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Now Is the Time for Active Management in U.S. Equities: Amundi

Now Is the Time for Active Management in U.S. Equities: Amundi

February 17, 2023

“We believe active equity managers are positioned to outperform passive approaches over the next few years.”

That’s the takeaway of a research note from French asset manager Amundi. The authors cited three main reasons why: active’s track record in down markets, passive’s reliance on tech heavyweights, and a rotation into value stocks.

Active Outperforms in Down Markets 

Amundi crunched the numbers and found that overall, active managers deliver superior returns to their passive counterparts during market downturns (defined by Amundi as when stocks fall 10% or more).

Looking at all active managers as measured by the Morningstar Large Blend category, active managers outperformed the S&P 500 by a small margin, in five of the nine downturns since 2000.

Meanwhile, active large blend managers in the top quartile outperformed on average by wide margins — in all nine downturn periods. The report says it makes a “strong case that skilled active large blend managers can potentially outperform the index in down markets.”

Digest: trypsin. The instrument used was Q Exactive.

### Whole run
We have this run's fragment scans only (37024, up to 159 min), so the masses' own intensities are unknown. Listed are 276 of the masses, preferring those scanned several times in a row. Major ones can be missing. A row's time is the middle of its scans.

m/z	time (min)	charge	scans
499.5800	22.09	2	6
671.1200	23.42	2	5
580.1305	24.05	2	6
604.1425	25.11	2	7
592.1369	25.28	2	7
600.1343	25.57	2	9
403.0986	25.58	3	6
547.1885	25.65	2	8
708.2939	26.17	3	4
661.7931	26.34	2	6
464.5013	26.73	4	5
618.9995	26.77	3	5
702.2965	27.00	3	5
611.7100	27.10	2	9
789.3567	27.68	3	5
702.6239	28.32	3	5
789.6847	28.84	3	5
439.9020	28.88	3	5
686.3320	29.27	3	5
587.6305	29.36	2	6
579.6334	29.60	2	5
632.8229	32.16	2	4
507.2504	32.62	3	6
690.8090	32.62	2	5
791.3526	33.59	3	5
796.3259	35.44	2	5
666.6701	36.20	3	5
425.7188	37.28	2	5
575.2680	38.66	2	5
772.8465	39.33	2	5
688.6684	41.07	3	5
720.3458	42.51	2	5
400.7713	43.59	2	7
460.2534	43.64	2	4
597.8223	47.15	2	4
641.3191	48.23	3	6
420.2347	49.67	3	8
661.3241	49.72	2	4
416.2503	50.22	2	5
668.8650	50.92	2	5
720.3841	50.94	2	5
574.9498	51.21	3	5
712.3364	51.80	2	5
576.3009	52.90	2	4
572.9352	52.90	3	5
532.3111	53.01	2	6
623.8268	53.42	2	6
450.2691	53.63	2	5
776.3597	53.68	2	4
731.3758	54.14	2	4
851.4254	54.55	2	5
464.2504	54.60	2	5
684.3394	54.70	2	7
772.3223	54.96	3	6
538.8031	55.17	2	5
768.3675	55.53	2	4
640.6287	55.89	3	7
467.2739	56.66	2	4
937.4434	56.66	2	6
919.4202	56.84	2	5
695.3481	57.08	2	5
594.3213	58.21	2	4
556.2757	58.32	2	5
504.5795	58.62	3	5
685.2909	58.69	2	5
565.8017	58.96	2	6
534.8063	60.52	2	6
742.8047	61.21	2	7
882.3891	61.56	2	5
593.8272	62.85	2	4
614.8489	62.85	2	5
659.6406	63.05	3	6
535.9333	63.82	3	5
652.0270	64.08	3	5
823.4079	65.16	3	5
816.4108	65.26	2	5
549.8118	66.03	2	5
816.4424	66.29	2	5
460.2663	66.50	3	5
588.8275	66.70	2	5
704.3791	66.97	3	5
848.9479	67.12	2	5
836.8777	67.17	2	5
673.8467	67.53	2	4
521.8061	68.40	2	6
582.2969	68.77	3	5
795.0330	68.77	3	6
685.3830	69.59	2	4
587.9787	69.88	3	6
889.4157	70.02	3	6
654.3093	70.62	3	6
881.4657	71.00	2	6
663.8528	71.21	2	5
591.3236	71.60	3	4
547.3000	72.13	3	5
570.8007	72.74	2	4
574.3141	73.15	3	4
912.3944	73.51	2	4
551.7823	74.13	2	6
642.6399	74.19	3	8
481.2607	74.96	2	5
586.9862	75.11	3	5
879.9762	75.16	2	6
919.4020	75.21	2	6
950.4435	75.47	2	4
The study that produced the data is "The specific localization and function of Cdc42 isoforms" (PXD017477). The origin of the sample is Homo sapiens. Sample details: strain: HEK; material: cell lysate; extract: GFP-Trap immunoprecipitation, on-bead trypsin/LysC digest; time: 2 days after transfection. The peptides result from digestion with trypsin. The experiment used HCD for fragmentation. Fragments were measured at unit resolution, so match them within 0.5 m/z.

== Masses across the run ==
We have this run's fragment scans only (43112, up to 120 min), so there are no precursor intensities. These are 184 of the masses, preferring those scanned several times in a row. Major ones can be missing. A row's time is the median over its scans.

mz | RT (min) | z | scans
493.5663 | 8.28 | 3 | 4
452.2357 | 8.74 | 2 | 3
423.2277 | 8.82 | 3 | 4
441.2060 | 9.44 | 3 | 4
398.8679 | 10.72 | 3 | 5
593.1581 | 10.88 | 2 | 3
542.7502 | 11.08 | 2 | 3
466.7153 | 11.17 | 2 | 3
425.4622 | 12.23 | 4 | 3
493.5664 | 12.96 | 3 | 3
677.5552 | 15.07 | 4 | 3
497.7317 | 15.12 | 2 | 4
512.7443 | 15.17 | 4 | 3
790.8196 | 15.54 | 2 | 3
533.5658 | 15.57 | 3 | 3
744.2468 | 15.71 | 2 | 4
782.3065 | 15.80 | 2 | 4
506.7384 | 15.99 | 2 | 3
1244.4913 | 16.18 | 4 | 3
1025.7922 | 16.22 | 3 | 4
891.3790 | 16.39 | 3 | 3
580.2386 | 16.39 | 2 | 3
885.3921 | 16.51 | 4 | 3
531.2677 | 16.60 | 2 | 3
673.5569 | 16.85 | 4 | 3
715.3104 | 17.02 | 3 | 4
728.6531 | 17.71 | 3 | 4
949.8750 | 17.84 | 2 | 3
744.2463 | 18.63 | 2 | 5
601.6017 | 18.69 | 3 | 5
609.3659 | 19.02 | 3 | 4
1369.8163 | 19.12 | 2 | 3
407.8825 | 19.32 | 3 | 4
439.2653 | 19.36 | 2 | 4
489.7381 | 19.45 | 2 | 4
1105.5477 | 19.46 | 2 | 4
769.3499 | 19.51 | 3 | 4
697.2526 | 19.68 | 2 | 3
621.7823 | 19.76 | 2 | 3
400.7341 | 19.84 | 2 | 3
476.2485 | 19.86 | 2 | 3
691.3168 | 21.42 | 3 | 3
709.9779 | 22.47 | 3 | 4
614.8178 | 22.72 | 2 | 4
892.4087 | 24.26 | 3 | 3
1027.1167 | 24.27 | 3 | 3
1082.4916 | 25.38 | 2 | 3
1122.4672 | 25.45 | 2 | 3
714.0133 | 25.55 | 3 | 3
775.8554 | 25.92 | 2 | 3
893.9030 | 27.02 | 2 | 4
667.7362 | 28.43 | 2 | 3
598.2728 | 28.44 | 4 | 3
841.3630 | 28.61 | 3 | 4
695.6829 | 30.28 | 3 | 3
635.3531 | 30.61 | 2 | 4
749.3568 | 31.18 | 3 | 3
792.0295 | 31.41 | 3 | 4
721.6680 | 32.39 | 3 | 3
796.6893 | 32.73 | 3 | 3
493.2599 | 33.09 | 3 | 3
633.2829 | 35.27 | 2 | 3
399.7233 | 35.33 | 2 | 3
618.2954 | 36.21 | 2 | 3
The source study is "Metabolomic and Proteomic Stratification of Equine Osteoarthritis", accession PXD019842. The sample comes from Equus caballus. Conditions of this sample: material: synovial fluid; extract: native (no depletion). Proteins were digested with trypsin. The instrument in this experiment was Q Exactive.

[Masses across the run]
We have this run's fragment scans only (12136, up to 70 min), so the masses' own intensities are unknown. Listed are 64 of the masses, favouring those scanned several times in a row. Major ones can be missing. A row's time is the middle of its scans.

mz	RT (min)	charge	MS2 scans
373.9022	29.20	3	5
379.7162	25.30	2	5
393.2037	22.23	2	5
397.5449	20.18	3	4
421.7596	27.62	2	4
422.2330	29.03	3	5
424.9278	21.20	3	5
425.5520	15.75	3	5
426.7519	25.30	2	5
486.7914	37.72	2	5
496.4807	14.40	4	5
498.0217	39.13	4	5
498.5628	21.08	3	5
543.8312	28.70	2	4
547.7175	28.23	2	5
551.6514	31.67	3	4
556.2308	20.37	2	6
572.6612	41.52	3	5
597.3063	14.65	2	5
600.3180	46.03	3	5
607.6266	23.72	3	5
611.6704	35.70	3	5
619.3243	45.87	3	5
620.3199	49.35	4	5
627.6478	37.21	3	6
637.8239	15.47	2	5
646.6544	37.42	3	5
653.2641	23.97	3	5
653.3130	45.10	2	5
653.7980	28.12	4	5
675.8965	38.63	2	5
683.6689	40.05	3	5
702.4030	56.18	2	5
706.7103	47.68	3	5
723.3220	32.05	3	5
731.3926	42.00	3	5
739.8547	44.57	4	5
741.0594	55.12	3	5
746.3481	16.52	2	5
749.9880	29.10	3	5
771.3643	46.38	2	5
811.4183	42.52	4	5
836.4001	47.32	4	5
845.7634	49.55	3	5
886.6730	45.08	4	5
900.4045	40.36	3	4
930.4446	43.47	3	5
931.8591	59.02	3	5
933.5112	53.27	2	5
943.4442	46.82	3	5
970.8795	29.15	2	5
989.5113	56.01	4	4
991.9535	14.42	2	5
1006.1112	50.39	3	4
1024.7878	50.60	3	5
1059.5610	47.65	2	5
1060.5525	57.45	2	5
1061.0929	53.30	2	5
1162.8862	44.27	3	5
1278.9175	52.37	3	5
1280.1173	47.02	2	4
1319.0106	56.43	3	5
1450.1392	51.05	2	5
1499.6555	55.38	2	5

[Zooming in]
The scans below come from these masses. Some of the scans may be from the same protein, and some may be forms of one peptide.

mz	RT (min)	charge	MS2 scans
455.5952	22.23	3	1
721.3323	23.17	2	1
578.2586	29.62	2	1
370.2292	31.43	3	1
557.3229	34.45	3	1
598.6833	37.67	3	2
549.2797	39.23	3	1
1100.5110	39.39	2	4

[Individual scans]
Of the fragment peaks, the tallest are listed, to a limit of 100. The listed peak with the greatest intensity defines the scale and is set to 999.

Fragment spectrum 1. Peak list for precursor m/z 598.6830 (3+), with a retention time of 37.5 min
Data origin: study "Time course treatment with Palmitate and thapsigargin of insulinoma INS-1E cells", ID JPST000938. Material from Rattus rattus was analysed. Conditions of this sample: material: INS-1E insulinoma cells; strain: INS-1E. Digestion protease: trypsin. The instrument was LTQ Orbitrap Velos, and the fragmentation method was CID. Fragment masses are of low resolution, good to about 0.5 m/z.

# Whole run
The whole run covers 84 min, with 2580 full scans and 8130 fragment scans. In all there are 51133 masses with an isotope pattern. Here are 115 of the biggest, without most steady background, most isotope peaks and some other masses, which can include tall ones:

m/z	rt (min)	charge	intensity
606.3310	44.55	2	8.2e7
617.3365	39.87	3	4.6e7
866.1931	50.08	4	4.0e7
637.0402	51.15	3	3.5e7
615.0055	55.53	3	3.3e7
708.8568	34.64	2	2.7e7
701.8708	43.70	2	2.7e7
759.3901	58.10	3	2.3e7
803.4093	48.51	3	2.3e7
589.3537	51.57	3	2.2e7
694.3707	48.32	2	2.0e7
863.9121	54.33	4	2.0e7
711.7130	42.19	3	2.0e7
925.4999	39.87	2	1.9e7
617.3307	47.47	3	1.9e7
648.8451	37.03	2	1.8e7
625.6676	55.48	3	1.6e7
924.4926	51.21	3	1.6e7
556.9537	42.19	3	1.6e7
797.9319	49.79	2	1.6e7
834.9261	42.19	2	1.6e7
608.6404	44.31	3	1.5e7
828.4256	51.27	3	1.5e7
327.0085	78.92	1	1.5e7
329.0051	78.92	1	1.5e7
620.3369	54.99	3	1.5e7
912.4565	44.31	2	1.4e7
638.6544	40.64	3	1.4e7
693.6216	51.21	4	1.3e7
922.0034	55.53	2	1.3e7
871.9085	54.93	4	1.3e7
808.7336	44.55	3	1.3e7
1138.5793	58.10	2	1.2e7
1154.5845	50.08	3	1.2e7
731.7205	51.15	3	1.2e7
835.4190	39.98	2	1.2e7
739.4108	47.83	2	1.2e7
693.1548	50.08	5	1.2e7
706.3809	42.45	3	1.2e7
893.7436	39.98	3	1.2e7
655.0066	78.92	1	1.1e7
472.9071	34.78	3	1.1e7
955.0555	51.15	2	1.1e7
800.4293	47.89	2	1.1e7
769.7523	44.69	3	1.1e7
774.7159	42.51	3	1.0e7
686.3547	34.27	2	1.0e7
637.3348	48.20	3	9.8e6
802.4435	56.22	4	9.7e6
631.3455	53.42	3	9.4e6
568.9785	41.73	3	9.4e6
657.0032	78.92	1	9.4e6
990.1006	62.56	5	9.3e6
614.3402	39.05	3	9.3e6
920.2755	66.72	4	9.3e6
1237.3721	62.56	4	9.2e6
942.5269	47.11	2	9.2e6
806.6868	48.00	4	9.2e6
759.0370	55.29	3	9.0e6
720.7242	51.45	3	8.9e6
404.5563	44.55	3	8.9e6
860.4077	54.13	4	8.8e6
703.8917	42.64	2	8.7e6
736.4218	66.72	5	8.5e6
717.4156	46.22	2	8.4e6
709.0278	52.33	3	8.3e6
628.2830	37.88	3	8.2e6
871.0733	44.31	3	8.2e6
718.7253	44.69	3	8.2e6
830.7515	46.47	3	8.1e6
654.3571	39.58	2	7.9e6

Market Concentration Is Lessening

Amundi says the lessening dominance of big tech in the market may also create opportunity for active managers. The firm believes that big tech’s dominance is waning due to regulatory risks, execution risks, and challenges that companies like Amazon and Microsoft have in sustaining earnings growth to justify valuations.

Given that, Amundi is hinting that the S&P 500 index concentration may be reaching a tipping point, with the report saying the last time S&P 500 Index concentration peaked was the dot com bubble of 2000-2002. According to Strategas Data, the percentage of active large blend managers that outperformed the benchmark was 60% in those years.

Amundi thinks the market over the next few years may follow a similar pattern.

Value Rotation

Along the lines of the movement away from big tech and growth stocks, Amundi believes that there is more room to run for value stocks. The report cites inflation as a key driver in the case for value, as there been a “strong historical link between changes in commodity prices and the outperformance of value stocks relative to growth stocks.” In addition, the report cites continued concerns over the valuations of growth stocks.

The report concludes by saying, “In an increasingly favorable environment for active managers, and at a time when there is increasing pressure on investors to invest responsibly, we believe investors should consider allocating to active managers with proven track records.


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